Nixon was apparently apoplectic. He was certain that Kennedy was using this secret information for political purposes and, because the plans were secret plans of the Eisenhower administration, Nixon could neither agree with, nor argue against, Kennedy’s pronouncement. Nixon believed that this was one of the reasons he lost the 1960 election, and he might have been correct.
By the time Kennedy was inaugurated, it would have been difficult (but not impossible) to cancel the invasion. For one thing, training was already underway in Guatemala, with American troops (including Alabama reservists) training the Cubans. The leaders of the new Cuban government had also been designated and were prepared to follow the invaders and proclaim their control.
Kennedy got advice from many, both officials who were part of the Eisenhower administration, and the “best and the brightest” that he brought to Washington with him. As with the buildup to the Iraq war, there were officials who believed strongly in the plan, and officials who thought the scheme harebrained. But while the Hawks were very hawkish, the doves were afraid to let their feelings known for fear that it would hurt their careers (as it did for Chester Bowles), or that they just were too junior to think that their voice would matter (this is where Arthur Schlesinger was). So plans went forth.
The plan was harebrained. 1500 Cubans were being sent to an island were Castro had an army of, I believe it was, about 200,000. And, as in Iraq, the plan was that once the Cubans landed, the entire island (including the army) would rally to their support – although, again, there was absolutely no reason to think this would happen. And, of course, it didn’t.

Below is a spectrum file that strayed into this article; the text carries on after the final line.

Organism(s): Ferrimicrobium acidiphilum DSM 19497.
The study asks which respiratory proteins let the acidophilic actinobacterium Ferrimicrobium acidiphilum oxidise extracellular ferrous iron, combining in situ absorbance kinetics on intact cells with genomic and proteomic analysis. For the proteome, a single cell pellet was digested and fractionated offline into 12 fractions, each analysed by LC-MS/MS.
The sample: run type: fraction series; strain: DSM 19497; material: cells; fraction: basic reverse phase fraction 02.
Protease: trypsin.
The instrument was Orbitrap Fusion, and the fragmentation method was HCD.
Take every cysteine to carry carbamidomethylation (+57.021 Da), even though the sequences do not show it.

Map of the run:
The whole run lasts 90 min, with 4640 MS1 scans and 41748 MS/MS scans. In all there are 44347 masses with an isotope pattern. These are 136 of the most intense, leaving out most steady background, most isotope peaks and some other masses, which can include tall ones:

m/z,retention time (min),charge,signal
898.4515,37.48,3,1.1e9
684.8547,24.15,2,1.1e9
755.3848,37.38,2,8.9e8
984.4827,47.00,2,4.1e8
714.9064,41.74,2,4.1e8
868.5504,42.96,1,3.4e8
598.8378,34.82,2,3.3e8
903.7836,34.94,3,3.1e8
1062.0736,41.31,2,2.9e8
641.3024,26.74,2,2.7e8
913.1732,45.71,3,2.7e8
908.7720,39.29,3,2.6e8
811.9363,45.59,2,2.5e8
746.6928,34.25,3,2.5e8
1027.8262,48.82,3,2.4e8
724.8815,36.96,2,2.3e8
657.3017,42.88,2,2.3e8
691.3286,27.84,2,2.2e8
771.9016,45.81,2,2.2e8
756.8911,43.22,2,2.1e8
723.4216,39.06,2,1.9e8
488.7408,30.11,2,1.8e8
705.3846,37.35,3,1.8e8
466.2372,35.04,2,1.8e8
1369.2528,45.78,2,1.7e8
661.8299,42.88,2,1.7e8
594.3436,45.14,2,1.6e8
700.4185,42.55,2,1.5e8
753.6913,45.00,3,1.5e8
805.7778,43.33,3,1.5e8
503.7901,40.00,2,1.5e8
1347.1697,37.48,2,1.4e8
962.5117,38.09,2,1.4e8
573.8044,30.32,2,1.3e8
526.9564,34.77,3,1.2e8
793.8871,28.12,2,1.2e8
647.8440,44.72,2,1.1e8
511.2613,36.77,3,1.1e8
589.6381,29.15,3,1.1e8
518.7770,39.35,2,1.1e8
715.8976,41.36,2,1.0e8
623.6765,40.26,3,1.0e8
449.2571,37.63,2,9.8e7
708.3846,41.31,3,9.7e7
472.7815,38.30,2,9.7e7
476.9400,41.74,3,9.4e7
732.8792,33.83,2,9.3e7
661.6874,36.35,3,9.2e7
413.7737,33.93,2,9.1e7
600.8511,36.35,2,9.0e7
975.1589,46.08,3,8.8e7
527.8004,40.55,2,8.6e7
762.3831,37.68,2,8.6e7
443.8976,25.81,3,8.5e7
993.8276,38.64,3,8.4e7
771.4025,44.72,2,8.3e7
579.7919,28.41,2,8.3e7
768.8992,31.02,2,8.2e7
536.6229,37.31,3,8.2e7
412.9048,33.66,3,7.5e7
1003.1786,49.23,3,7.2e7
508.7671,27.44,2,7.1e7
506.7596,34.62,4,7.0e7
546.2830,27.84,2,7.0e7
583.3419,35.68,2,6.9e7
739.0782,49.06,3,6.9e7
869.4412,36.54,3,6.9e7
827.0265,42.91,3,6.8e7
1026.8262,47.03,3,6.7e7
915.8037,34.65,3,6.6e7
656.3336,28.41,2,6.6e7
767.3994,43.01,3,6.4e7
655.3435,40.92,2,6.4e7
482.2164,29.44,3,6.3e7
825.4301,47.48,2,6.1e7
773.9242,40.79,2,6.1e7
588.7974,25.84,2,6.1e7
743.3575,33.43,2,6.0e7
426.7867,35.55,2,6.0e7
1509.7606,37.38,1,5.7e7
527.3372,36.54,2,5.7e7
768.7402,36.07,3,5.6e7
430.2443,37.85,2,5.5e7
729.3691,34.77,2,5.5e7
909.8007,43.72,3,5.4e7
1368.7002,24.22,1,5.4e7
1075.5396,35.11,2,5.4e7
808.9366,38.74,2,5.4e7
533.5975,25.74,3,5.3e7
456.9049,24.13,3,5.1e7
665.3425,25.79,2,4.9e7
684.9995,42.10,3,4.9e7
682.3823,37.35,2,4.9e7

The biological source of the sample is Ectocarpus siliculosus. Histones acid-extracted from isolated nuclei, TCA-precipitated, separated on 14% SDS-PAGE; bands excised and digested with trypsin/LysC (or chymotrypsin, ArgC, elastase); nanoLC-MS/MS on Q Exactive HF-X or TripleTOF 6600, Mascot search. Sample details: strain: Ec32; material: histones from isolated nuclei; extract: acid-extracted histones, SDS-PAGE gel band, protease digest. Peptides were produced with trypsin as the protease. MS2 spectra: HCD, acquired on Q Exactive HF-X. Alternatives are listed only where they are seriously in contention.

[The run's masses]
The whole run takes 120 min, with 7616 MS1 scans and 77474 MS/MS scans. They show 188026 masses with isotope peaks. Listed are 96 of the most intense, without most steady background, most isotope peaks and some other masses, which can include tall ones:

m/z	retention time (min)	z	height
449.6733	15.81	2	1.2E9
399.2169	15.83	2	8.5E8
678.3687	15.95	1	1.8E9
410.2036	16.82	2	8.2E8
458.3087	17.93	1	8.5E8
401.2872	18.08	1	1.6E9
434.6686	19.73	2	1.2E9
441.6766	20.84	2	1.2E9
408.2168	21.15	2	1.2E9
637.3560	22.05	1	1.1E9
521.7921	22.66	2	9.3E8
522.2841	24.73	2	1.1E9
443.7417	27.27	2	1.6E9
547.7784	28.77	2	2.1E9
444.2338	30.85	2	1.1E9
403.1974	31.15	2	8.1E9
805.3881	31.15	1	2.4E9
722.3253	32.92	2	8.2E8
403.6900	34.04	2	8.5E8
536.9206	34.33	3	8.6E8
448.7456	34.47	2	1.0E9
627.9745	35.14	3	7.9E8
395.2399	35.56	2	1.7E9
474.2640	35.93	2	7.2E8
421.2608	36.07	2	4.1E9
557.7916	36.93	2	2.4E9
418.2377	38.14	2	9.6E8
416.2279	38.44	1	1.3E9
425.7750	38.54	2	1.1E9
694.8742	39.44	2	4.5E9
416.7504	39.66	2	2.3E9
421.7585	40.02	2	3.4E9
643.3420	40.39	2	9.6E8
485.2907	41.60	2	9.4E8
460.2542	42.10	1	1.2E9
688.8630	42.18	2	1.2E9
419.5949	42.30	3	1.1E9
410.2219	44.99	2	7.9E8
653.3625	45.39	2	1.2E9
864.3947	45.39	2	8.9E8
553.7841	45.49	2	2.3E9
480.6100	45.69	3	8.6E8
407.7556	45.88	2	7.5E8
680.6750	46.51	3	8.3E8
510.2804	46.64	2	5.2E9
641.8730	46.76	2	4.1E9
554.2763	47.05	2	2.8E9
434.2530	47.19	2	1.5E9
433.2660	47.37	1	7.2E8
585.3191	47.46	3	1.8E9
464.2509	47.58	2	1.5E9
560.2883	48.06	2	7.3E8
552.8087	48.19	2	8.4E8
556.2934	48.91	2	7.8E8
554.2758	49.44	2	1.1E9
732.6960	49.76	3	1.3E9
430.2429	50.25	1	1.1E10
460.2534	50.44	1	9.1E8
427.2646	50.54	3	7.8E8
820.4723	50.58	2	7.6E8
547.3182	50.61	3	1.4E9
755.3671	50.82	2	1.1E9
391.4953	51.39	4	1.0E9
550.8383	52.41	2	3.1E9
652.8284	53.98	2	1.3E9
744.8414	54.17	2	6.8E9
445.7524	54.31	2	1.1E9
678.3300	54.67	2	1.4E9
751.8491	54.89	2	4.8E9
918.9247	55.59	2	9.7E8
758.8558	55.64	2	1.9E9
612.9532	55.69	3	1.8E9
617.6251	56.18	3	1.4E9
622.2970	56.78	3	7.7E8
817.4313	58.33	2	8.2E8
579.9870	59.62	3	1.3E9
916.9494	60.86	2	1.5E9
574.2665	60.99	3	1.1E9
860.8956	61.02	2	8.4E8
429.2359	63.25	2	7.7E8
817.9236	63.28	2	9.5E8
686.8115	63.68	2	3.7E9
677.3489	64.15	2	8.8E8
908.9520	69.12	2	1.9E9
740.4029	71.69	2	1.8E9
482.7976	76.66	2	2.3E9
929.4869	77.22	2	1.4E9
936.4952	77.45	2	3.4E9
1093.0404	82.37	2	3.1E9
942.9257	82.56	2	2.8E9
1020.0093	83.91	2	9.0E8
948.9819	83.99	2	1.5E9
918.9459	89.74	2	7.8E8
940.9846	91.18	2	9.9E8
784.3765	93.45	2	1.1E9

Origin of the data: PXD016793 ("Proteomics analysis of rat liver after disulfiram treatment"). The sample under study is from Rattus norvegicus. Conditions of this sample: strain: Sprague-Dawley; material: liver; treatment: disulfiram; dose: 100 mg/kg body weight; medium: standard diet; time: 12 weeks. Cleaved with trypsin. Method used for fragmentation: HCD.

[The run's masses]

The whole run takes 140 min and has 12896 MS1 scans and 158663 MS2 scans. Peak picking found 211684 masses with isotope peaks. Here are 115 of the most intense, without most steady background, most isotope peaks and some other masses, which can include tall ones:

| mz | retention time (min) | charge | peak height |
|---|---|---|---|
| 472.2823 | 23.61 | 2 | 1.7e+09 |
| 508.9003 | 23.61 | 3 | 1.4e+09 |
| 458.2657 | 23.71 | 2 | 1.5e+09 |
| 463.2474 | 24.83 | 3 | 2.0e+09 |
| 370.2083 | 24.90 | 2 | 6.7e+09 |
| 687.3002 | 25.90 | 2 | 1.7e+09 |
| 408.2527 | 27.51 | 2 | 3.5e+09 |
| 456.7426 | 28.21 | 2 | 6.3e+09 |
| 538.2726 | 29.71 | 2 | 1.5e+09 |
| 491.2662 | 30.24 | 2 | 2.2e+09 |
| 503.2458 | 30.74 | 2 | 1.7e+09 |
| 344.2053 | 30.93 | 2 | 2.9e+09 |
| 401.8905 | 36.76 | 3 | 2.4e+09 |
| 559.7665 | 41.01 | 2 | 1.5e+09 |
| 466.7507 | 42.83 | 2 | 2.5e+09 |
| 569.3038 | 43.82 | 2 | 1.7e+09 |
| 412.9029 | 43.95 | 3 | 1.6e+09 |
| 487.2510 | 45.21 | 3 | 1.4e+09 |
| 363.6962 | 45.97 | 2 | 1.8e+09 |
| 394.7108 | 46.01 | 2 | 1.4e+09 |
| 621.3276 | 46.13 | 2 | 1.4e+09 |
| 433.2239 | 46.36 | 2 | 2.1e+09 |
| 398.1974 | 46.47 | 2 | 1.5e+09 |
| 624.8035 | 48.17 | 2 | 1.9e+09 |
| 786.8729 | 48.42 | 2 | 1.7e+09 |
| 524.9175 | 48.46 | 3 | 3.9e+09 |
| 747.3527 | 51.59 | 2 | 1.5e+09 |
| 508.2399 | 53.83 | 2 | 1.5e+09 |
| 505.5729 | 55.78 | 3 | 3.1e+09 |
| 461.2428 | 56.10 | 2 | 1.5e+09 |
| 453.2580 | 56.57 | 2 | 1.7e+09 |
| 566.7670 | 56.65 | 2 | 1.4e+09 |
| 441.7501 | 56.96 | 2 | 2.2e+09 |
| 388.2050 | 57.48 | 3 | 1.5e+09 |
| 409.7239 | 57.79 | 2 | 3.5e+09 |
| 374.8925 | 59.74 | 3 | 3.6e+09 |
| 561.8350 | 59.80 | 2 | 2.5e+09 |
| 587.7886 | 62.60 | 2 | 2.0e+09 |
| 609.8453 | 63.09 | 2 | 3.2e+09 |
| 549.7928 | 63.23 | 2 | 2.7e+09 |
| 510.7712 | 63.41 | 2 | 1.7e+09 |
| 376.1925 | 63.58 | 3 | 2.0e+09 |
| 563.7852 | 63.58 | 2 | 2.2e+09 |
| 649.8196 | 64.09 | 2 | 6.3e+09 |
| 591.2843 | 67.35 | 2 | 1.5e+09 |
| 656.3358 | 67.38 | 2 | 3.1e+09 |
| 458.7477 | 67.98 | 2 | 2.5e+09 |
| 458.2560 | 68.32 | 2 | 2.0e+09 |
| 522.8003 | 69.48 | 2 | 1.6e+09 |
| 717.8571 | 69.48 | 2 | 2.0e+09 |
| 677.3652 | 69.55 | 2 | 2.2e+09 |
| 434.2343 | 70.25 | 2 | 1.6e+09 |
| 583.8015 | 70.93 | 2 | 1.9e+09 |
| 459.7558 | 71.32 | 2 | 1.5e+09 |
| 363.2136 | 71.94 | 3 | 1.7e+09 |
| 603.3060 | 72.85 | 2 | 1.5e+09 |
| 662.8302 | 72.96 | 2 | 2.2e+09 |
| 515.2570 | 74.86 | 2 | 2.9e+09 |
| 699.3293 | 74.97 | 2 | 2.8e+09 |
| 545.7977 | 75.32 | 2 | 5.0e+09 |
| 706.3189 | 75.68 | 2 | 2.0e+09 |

Worse than this, Kennedy became increasingly concerned that the United States would be viewed as invading a sovereign country, so he ordered the CIA to halt any plans to provide air cover for the landing troops. The invasion probably would not have succeeded in any event, but the lack of air cover cinched it. And, the CIA officials in charge of the invasion, Dulles and Richard Bissell, knew this.
The invasion could have been called off even then. Kennedy did not do so – for some reason he believed both that the invasion might succeed (it’s unclear how he thought this) and that America’s connection might never come to light, and the CIA did not cancel the invasion either, although they clearly knew that it was doomed for failure. And the CIA took the blame – Dulles soon retired, and Bissell’s career ended (he had also been in charge of the U-2 program during the Eisenhower years, and was very well respected).
Why is this similar to Iraq? We thought we needed to do something because Cuba/Iraq posed a great threat to our national security. The pre-invasion planning was extraordinarily detailed – yet the basic dynamics of the situation was misread. The thought was that the Cubans/Iraqis would rally to our side as soon as they got the chance – obviously wrong in both instances. Those in the administration who opposed or questioned the action were either outvoted, or muted their criticism.
Obviously there were also differences. One was an American invasion, and one was designed to hide the fact that it was an American invasion. One was under the direction of a gung-ho president, and the other under the direction of a new president who inherited a program that he probably did not sufficiently understand.
There were lessons from the Bay of Pigs (and from Vietnam for that matter, but that’s a different story) that should have been learned in the build up to Iraq. But they weren’t.
There are also, of course, lessons to be learned from the Bay of Pigs, Vietnam, AND Iraq, which can be put to use in connection with the current prospective build up for military action in Iran. Will those lessons be learned? You and I both know the answer to that question.